Published by Hachette
Review by Anna King
Today’s young adult fiction relies heavily on the creation and explanation of worlds completely alien to our own. While Kate Ling’s first novel, The Loneliness of Distant Beings, was no exception – introducing readers to the nightmarishly controlled ship Ventura – her follow-up, The Glow of Fallen Stars, describes phenomena familiar to readers but entirely foreign to her characters.
In this sequel, protagonist Seren finds herself on a strange planet, isolated from her past life on Ventura forever. Her exploration of this new world is a blissful reading experience: her wonder at occurrences such as sunset, the waves and the rain causes one to remember the beauty and brutality of our natural world which we all take for granted. This is a refreshing change from most dystopian fiction, in which the intent is to have readers recoiling from a pessimistically sinister future world. Indeed, without doubt, what really makes the novel is the appreciative simplicity of Ling’s language as she describes the natural surroundings.
Protagonist Seren was tolerable, but difficult to sympathise with, since she seemed continuously sullen or enraged at her love interest, Dom. Having said this, the obstacles she faces throughout the narrative are somewhat intense, which does excuse her to an extent. However, given that the story is told from Seren’s perspective, readers must wade through her numerous emotions before the tale can progress further, which slows the pace a little. More engaging were side characters Mariana and Ezra, and the complicated relationship they share throughout the book; Kate Ling skilfully dissects the intricate differences between love, lust and friendship in a way which many a teenage reader can relate to.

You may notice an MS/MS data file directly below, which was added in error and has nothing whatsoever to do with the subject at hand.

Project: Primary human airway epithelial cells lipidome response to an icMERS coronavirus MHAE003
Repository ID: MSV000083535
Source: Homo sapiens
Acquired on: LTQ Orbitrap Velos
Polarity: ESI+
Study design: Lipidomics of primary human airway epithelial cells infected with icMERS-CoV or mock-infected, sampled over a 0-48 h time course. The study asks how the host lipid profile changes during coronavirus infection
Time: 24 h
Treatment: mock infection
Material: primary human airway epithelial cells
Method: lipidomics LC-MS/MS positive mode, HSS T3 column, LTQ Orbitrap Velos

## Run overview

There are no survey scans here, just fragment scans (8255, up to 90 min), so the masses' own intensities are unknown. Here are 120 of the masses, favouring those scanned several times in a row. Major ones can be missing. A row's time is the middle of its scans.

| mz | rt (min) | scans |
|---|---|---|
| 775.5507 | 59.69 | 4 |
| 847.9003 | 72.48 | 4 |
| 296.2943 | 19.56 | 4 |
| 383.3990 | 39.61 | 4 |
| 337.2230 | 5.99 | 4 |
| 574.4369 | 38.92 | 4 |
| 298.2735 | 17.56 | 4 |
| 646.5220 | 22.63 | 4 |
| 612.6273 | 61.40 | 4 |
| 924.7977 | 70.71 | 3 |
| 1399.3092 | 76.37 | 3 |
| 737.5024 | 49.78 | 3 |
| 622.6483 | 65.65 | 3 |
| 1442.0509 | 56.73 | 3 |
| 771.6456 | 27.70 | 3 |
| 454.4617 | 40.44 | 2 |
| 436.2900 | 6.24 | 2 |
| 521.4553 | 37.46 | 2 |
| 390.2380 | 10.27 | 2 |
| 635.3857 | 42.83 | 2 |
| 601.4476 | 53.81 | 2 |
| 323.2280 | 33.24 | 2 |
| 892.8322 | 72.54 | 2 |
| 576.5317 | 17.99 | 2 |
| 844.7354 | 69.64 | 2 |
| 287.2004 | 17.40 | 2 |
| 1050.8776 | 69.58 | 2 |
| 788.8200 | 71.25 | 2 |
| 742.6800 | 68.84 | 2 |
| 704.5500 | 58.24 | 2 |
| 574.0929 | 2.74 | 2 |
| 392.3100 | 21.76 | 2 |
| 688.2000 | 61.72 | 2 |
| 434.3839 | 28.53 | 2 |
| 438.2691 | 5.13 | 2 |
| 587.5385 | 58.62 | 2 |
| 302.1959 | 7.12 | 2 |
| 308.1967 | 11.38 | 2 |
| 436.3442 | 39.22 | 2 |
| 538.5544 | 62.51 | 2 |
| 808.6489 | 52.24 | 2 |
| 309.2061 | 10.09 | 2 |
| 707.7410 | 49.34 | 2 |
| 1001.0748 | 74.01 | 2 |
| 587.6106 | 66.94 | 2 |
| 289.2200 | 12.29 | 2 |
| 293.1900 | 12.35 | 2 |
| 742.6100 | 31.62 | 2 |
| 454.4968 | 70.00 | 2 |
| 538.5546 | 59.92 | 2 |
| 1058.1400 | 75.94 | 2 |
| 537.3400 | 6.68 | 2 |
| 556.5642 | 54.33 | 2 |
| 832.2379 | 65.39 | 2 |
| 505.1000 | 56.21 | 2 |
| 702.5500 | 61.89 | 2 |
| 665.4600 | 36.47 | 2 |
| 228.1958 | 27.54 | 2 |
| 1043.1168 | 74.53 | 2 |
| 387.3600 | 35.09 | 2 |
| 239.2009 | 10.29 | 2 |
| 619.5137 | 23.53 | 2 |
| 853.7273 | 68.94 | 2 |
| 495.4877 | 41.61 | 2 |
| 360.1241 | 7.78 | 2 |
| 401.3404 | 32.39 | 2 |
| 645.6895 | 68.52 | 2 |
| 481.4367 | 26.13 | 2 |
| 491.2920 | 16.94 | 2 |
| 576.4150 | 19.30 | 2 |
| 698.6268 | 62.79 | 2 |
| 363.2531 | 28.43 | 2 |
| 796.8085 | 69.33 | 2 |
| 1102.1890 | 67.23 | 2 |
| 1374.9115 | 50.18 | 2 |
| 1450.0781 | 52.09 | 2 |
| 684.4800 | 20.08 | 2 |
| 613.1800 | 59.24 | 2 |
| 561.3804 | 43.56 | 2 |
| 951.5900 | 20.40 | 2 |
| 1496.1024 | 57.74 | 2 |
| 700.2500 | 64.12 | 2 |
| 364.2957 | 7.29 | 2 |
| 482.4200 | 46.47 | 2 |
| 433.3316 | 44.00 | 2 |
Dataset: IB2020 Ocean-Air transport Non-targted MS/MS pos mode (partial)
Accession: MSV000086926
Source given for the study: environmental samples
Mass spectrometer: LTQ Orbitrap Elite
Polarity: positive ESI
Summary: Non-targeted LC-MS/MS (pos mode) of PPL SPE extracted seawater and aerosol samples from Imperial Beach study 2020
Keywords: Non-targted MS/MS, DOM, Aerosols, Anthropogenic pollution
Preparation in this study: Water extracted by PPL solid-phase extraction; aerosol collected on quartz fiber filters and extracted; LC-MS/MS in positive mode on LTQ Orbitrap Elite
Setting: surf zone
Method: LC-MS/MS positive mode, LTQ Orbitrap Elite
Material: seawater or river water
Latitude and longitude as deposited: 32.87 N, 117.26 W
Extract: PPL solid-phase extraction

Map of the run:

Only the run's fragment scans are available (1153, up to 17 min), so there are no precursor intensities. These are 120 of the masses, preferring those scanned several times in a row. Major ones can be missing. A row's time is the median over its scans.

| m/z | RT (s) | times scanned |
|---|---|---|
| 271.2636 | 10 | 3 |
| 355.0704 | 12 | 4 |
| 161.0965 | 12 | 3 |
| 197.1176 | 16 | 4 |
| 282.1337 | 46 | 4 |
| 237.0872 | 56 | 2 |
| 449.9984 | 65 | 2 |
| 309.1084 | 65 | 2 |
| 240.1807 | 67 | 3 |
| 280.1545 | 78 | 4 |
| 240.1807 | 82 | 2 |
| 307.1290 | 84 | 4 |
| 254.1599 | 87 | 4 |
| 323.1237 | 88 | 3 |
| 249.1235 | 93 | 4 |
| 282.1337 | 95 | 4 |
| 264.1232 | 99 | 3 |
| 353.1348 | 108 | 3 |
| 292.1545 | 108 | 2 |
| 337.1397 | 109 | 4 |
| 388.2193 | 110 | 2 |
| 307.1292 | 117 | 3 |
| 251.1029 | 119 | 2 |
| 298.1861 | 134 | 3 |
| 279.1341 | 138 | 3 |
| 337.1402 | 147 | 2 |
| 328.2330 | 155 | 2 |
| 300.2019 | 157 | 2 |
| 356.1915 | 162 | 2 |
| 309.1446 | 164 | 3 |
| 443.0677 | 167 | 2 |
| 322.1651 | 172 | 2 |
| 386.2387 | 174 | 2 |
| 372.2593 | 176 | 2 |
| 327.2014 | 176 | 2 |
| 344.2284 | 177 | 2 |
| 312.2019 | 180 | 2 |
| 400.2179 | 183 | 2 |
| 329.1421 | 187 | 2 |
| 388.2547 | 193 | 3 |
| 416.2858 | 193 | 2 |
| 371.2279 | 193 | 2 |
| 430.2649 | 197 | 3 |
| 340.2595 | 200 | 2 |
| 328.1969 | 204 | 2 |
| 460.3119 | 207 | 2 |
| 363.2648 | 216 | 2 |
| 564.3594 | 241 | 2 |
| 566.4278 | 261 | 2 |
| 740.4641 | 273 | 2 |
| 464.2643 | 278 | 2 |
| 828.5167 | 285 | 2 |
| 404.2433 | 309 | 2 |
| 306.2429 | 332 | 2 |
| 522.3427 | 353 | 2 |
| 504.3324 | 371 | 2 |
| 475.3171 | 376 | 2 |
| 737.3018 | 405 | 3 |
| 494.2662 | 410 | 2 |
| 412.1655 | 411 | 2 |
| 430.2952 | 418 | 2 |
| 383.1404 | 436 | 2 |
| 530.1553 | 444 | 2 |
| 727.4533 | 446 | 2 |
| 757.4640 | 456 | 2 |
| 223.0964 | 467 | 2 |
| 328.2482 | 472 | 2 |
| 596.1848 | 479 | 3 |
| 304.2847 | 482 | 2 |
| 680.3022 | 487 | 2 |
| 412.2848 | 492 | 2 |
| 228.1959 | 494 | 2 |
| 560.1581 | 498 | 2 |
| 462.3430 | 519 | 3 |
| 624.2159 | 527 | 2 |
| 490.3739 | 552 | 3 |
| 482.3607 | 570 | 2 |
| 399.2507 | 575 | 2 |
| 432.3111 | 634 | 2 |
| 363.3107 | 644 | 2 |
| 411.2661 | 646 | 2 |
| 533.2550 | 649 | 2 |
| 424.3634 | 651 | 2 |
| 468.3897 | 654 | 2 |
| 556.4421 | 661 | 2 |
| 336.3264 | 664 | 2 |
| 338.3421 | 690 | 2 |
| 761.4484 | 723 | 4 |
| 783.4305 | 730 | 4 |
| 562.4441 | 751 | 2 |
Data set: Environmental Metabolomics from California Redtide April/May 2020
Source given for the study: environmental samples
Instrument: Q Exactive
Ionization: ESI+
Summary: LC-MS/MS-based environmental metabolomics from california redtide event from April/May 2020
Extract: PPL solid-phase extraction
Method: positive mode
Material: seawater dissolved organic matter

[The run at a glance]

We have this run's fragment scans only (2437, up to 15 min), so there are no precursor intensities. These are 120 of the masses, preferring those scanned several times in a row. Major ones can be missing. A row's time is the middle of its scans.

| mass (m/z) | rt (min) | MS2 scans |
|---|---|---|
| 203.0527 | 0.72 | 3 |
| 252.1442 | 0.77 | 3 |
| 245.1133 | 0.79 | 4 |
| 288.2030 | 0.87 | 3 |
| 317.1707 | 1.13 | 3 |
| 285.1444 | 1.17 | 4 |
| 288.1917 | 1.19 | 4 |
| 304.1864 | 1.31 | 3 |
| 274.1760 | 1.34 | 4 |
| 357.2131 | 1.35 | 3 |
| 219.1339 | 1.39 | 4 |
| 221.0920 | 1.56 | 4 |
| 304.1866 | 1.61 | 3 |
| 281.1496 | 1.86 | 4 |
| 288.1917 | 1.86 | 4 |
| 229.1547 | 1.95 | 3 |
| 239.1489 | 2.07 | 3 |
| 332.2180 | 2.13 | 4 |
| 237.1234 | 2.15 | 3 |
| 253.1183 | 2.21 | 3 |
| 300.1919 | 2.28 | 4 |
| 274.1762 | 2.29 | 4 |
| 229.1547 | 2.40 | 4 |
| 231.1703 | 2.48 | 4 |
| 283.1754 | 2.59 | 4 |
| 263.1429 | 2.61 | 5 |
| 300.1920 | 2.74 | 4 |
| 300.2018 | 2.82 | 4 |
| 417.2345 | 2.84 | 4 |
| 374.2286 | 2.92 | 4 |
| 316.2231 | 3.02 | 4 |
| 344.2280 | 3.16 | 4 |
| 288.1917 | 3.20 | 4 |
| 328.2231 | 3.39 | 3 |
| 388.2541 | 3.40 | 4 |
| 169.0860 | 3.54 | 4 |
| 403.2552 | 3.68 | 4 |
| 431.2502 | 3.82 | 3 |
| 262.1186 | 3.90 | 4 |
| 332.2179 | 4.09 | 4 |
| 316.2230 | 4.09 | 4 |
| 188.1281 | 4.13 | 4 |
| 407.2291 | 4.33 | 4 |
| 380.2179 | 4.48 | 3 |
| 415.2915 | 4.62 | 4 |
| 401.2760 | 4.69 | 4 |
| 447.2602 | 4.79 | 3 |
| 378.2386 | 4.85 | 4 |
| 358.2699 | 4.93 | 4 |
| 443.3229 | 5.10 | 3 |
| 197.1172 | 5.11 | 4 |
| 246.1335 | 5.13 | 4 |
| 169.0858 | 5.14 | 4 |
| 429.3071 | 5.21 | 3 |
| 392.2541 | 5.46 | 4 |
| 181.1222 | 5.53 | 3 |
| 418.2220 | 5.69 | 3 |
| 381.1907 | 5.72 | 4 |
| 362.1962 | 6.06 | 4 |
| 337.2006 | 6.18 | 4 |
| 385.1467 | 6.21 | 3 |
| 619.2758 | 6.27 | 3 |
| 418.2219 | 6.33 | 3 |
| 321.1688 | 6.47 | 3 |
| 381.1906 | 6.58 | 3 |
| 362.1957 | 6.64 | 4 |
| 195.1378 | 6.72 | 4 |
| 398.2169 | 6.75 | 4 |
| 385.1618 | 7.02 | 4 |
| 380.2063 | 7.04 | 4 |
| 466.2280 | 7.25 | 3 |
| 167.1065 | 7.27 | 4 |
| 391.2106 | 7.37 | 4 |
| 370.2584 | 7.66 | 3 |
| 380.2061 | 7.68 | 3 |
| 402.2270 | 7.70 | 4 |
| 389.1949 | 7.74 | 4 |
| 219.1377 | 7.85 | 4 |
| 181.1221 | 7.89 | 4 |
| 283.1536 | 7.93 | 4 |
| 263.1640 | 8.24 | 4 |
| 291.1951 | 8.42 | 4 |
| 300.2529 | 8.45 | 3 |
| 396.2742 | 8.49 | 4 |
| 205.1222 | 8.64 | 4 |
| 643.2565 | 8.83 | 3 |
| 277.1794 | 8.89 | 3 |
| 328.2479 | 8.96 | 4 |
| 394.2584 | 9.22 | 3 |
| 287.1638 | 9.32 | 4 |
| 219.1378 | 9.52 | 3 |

The novel is certainly plot-driven, with any number of well-constructed ideas looping over one another and yet still clearly set apart through Seren’s neat account. Prominent among these is the recurring theme of parallel universes which is subtly woven among the various relationships throughout – a thread which embellishes the book and promises for an exciting third instalment of the series.
To conclude, then, The Glow of Fallen Stars is a glorious journey which will have readers hurtling through grief, faith and awe. Quintessential teenage fiction, the book is ideal for fans of Veronica Roth or Cassandra Clare, a glimmering triumph which defies all expectations.